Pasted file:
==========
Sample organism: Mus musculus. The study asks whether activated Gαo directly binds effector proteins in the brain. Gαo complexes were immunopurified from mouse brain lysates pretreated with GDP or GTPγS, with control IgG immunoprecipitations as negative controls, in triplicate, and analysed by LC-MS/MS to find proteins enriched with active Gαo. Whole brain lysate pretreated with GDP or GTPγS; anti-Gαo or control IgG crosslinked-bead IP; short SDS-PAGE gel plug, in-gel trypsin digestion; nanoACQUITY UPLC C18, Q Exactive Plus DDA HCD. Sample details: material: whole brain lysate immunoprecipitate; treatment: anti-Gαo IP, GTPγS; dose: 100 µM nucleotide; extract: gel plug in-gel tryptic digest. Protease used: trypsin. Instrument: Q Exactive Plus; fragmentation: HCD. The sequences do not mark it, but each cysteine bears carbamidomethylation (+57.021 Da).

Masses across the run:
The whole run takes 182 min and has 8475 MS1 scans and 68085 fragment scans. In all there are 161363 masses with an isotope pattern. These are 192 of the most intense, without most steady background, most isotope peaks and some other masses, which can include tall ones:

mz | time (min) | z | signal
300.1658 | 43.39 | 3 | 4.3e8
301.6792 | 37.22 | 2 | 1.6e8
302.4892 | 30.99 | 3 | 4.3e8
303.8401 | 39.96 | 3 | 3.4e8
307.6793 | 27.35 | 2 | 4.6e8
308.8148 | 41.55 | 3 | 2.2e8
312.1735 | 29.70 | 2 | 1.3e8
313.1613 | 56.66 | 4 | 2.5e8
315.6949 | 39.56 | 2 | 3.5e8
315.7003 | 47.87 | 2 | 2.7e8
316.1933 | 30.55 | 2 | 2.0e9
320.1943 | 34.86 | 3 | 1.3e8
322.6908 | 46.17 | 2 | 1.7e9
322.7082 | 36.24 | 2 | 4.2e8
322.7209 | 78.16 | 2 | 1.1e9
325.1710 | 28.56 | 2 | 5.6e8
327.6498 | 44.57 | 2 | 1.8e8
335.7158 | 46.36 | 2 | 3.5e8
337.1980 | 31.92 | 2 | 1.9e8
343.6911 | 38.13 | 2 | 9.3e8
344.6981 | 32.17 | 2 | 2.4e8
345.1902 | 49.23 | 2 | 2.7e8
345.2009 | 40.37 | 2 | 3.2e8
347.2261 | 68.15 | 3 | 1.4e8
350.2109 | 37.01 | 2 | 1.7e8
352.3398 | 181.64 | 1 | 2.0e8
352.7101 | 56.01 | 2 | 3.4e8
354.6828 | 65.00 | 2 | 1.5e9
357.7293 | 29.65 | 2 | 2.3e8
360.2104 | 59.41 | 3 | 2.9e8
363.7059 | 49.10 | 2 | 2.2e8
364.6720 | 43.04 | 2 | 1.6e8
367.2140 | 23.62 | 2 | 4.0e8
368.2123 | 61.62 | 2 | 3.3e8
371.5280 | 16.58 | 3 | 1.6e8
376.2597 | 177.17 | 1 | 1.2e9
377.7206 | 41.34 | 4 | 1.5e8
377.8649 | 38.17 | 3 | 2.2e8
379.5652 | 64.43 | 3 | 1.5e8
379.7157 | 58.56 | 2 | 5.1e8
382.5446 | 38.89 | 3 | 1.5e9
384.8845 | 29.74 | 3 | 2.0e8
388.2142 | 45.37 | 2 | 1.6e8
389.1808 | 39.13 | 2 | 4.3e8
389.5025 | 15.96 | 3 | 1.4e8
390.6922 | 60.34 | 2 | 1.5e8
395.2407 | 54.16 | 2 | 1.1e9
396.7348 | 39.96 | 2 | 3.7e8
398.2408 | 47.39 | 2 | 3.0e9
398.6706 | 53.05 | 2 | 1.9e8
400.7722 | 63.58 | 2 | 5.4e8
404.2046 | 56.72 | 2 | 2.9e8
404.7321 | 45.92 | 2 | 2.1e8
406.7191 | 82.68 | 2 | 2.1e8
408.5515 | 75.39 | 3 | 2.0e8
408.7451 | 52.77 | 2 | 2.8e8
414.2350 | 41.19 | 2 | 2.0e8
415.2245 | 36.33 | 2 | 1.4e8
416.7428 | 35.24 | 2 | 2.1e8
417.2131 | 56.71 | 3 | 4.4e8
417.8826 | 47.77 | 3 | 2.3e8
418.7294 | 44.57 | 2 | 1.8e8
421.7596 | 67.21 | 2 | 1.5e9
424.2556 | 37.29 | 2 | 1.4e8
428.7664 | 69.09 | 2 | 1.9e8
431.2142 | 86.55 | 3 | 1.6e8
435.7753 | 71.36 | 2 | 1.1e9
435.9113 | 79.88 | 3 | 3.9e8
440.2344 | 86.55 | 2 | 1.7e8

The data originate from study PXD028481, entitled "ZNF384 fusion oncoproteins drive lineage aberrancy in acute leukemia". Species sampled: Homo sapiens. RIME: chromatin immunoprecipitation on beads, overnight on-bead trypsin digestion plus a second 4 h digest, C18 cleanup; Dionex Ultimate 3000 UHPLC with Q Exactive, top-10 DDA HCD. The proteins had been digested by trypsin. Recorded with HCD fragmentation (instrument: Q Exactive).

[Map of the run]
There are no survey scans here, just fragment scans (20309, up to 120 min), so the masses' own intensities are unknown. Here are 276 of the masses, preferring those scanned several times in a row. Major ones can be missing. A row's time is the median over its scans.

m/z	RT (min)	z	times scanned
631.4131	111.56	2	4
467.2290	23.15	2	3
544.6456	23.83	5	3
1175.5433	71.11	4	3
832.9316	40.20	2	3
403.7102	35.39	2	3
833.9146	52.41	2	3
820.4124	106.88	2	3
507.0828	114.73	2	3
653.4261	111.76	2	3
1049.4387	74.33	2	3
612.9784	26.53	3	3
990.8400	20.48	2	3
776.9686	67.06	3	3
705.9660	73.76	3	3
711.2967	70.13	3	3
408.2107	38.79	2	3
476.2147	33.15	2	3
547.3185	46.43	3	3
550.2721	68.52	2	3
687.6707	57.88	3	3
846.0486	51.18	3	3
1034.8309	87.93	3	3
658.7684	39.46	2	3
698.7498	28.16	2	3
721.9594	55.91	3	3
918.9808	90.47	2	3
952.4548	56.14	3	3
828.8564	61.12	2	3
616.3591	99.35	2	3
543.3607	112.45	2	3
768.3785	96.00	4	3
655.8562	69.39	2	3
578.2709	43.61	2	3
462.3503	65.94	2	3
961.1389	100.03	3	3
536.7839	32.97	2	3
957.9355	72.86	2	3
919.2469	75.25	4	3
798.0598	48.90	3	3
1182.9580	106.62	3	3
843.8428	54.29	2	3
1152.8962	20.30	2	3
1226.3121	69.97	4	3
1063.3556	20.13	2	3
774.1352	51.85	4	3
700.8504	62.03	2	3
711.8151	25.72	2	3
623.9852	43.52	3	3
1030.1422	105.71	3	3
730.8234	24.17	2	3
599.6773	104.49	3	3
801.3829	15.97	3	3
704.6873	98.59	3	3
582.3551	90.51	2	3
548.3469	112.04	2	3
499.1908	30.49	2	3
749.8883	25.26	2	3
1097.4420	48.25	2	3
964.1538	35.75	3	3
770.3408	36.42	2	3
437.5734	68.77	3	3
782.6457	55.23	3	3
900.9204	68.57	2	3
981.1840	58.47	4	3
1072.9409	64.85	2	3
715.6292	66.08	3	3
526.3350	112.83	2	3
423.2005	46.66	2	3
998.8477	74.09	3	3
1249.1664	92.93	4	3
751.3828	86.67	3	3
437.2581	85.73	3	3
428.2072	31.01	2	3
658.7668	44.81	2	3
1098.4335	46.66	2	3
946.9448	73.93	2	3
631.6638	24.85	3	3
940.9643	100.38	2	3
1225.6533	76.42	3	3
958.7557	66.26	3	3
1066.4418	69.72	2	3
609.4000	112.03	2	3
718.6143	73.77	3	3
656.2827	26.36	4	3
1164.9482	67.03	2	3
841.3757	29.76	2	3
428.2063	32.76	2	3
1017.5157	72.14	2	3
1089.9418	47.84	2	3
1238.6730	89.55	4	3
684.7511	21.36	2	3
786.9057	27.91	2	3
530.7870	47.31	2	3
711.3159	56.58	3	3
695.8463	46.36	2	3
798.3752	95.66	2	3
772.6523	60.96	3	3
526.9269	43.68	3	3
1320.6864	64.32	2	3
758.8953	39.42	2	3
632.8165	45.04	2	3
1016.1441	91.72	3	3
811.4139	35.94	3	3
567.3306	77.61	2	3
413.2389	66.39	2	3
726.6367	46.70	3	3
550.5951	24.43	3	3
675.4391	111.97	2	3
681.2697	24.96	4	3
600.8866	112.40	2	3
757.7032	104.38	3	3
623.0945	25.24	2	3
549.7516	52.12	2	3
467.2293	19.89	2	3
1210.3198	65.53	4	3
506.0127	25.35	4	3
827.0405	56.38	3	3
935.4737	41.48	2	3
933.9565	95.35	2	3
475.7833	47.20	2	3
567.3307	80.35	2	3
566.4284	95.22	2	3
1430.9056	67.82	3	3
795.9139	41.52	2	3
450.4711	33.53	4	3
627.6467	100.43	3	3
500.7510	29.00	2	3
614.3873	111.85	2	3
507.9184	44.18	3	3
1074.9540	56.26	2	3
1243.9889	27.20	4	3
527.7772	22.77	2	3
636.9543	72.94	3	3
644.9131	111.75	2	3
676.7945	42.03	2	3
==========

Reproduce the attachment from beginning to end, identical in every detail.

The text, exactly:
Sample organism: Mus musculus. The study asks whether activated Gαo directly binds effector proteins in the brain. Gαo complexes were immunopurified from mouse brain lysates pretreated with GDP or GTPγS, with control IgG immunoprecipitations as negative controls, in triplicate, and analysed by LC-MS/MS to find proteins enriched with active Gαo. Whole brain lysate pretreated with GDP or GTPγS; anti-Gαo or control IgG crosslinked-bead IP; short SDS-PAGE gel plug, in-gel trypsin digestion; nanoACQUITY UPLC C18, Q Exactive Plus DDA HCD. Sample details: material: whole brain lysate immunoprecipitate; treatment: anti-Gαo IP, GTPγS; dose: 100 µM nucleotide; extract: gel plug in-gel tryptic digest. Protease used: trypsin. Instrument: Q Exactive Plus; fragmentation: HCD. The sequences do not mark it, but each cysteine bears carbamidomethylation (+57.021 Da).

Masses across the run:
The whole run takes 182 min and has 8475 MS1 scans and 68085 fragment scans. In all there are 161363 masses with an isotope pattern. These are 192 of the most intense, without most steady background, most isotope peaks and some other masses, which can include tall ones:

mz | time (min) | z | signal
300.1658 | 43.39 | 3 | 4.3e8
301.6792 | 37.22 | 2 | 1.6e8
302.4892 | 30.99 | 3 | 4.3e8
303.8401 | 39.96 | 3 | 3.4e8
307.6793 | 27.35 | 2 | 4.6e8
308.8148 | 41.55 | 3 | 2.2e8
312.1735 | 29.70 | 2 | 1.3e8
313.1613 | 56.66 | 4 | 2.5e8
315.6949 | 39.56 | 2 | 3.5e8
315.7003 | 47.87 | 2 | 2.7e8
316.1933 | 30.55 | 2 | 2.0e9
320.1943 | 34.86 | 3 | 1.3e8
322.6908 | 46.17 | 2 | 1.7e9
322.7082 | 36.24 | 2 | 4.2e8
322.7209 | 78.16 | 2 | 1.1e9
325.1710 | 28.56 | 2 | 5.6e8
327.6498 | 44.57 | 2 | 1.8e8
335.7158 | 46.36 | 2 | 3.5e8
337.1980 | 31.92 | 2 | 1.9e8
343.6911 | 38.13 | 2 | 9.3e8
344.6981 | 32.17 | 2 | 2.4e8
345.1902 | 49.23 | 2 | 2.7e8
345.2009 | 40.37 | 2 | 3.2e8
347.2261 | 68.15 | 3 | 1.4e8
350.2109 | 37.01 | 2 | 1.7e8
352.3398 | 181.64 | 1 | 2.0e8
352.7101 | 56.01 | 2 | 3.4e8
354.6828 | 65.00 | 2 | 1.5e9
357.7293 | 29.65 | 2 | 2.3e8
360.2104 | 59.41 | 3 | 2.9e8
363.7059 | 49.10 | 2 | 2.2e8
364.6720 | 43.04 | 2 | 1.6e8
367.2140 | 23.62 | 2 | 4.0e8
368.2123 | 61.62 | 2 | 3.3e8
371.5280 | 16.58 | 3 | 1.6e8
376.2597 | 177.17 | 1 | 1.2e9
377.7206 | 41.34 | 4 | 1.5e8
377.8649 | 38.17 | 3 | 2.2e8
379.5652 | 64.43 | 3 | 1.5e8
379.7157 | 58.56 | 2 | 5.1e8
382.5446 | 38.89 | 3 | 1.5e9
384.8845 | 29.74 | 3 | 2.0e8
388.2142 | 45.37 | 2 | 1.6e8
389.1808 | 39.13 | 2 | 4.3e8
389.5025 | 15.96 | 3 | 1.4e8
390.6922 | 60.34 | 2 | 1.5e8
395.2407 | 54.16 | 2 | 1.1e9
396.7348 | 39.96 | 2 | 3.7e8
398.2408 | 47.39 | 2 | 3.0e9
398.6706 | 53.05 | 2 | 1.9e8
400.7722 | 63.58 | 2 | 5.4e8
404.2046 | 56.72 | 2 | 2.9e8
404.7321 | 45.92 | 2 | 2.1e8
406.7191 | 82.68 | 2 | 2.1e8
408.5515 | 75.39 | 3 | 2.0e8
408.7451 | 52.77 | 2 | 2.8e8
414.2350 | 41.19 | 2 | 2.0e8
415.2245 | 36.33 | 2 | 1.4e8
416.7428 | 35.24 | 2 | 2.1e8
417.2131 | 56.71 | 3 | 4.4e8
417.8826 | 47.77 | 3 | 2.3e8
418.7294 | 44.57 | 2 | 1.8e8
421.7596 | 67.21 | 2 | 1.5e9
424.2556 | 37.29 | 2 | 1.4e8
428.7664 | 69.09 | 2 | 1.9e8
431.2142 | 86.55 | 3 | 1.6e8
435.7753 | 71.36 | 2 | 1.1e9
435.9113 | 79.88 | 3 | 3.9e8
440.2344 | 86.55 | 2 | 1.7e8

The data originate from study PXD028481, entitled "ZNF384 fusion oncoproteins drive lineage aberrancy in acute leukemia". Species sampled: Homo sapiens. RIME: chromatin immunoprecipitation on beads, overnight on-bead trypsin digestion plus a second 4 h digest, C18 cleanup; Dionex Ultimate 3000 UHPLC with Q Exactive, top-10 DDA HCD. The proteins had been digested by trypsin. Recorded with HCD fragmentation (instrument: Q Exactive).

[Map of the run]
There are no survey scans here, just fragment scans (20309, up to 120 min), so the masses' own intensities are unknown. Here are 276 of the masses, preferring those scanned several times in a row. Major ones can be missing. A row's time is the median over its scans.

m/z	RT (min)	z	times scanned
631.4131	111.56	2	4
467.2290	23.15	2	3
544.6456	23.83	5	3
1175.5433	71.11	4	3
832.9316	40.20	2	3
403.7102	35.39	2	3
833.9146	52.41	2	3
820.4124	106.88	2	3
507.0828	114.73	2	3
653.4261	111.76	2	3
1049.4387	74.33	2	3
612.9784	26.53	3	3
990.8400	20.48	2	3
776.9686	67.06	3	3
705.9660	73.76	3	3
711.2967	70.13	3	3
408.2107	38.79	2	3
476.2147	33.15	2	3
547.3185	46.43	3	3
550.2721	68.52	2	3
687.6707	57.88	3	3
846.0486	51.18	3	3
1034.8309	87.93	3	3
658.7684	39.46	2	3
698.7498	28.16	2	3
721.9594	55.91	3	3
918.9808	90.47	2	3
952.4548	56.14	3	3
828.8564	61.12	2	3
616.3591	99.35	2	3
543.3607	112.45	2	3
768.3785	96.00	4	3
655.8562	69.39	2	3
578.2709	43.61	2	3
462.3503	65.94	2	3
961.1389	100.03	3	3
536.7839	32.97	2	3
957.9355	72.86	2	3
919.2469	75.25	4	3
798.0598	48.90	3	3
1182.9580	106.62	3	3
843.8428	54.29	2	3
1152.8962	20.30	2	3
1226.3121	69.97	4	3
1063.3556	20.13	2	3
774.1352	51.85	4	3
700.8504	62.03	2	3
711.8151	25.72	2	3
623.9852	43.52	3	3
1030.1422	105.71	3	3
730.8234	24.17	2	3
599.6773	104.49	3	3
801.3829	15.97	3	3
704.6873	98.59	3	3
582.3551	90.51	2	3
548.3469	112.04	2	3
499.1908	30.49	2	3
749.8883	25.26	2	3
1097.4420	48.25	2	3
964.1538	35.75	3	3
770.3408	36.42	2	3
437.5734	68.77	3	3
782.6457	55.23	3	3
900.9204	68.57	2	3
981.1840	58.47	4	3
1072.9409	64.85	2	3
715.6292	66.08	3	3
526.3350	112.83	2	3
423.2005	46.66	2	3
998.8477	74.09	3	3
1249.1664	92.93	4	3
751.3828	86.67	3	3
437.2581	85.73	3	3
428.2072	31.01	2	3
658.7668	44.81	2	3
1098.4335	46.66	2	3
946.9448	73.93	2	3
631.6638	24.85	3	3
940.9643	100.38	2	3
1225.6533	76.42	3	3
958.7557	66.26	3	3
1066.4418	69.72	2	3
609.4000	112.03	2	3
718.6143	73.77	3	3
656.2827	26.36	4	3
1164.9482	67.03	2	3
841.3757	29.76	2	3
428.2063	32.76	2	3
1017.5157	72.14	2	3
1089.9418	47.84	2	3
1238.6730	89.55	4	3
684.7511	21.36	2	3
786.9057	27.91	2	3
530.7870	47.31	2	3
711.3159	56.58	3	3
695.8463	46.36	2	3
798.3752	95.66	2	3
772.6523	60.96	3	3
526.9269	43.68	3	3
1320.6864	64.32	2	3
758.8953	39.42	2	3
632.8165	45.04	2	3
1016.1441	91.72	3	3
811.4139	35.94	3	3
567.3306	77.61	2	3
413.2389	66.39	2	3
726.6367	46.70	3	3
550.5951	24.43	3	3
675.4391	111.97	2	3
681.2697	24.96	4	3
600.8866	112.40	2	3
757.7032	104.38	3	3
623.0945	25.24	2	3
549.7516	52.12	2	3
467.2293	19.89	2	3
1210.3198	65.53	4	3
506.0127	25.35	4	3
827.0405	56.38	3	3
935.4737	41.48	2	3
933.9565	95.35	2	3
475.7833	47.20	2	3
567.3307	80.35	2	3
566.4284	95.22	2	3
1430.9056	67.82	3	3
795.9139	41.52	2	3
450.4711	33.53	4	3
627.6467	100.43	3	3
500.7510	29.00	2	3
614.3873	111.85	2	3
507.9184	44.18	3	3
1074.9540	56.26	2	3
1243.9889	27.20	4	3
527.7772	22.77	2	3
636.9543	72.94	3	3
644.9131	111.75	2	3
676.7945	42.03	2	3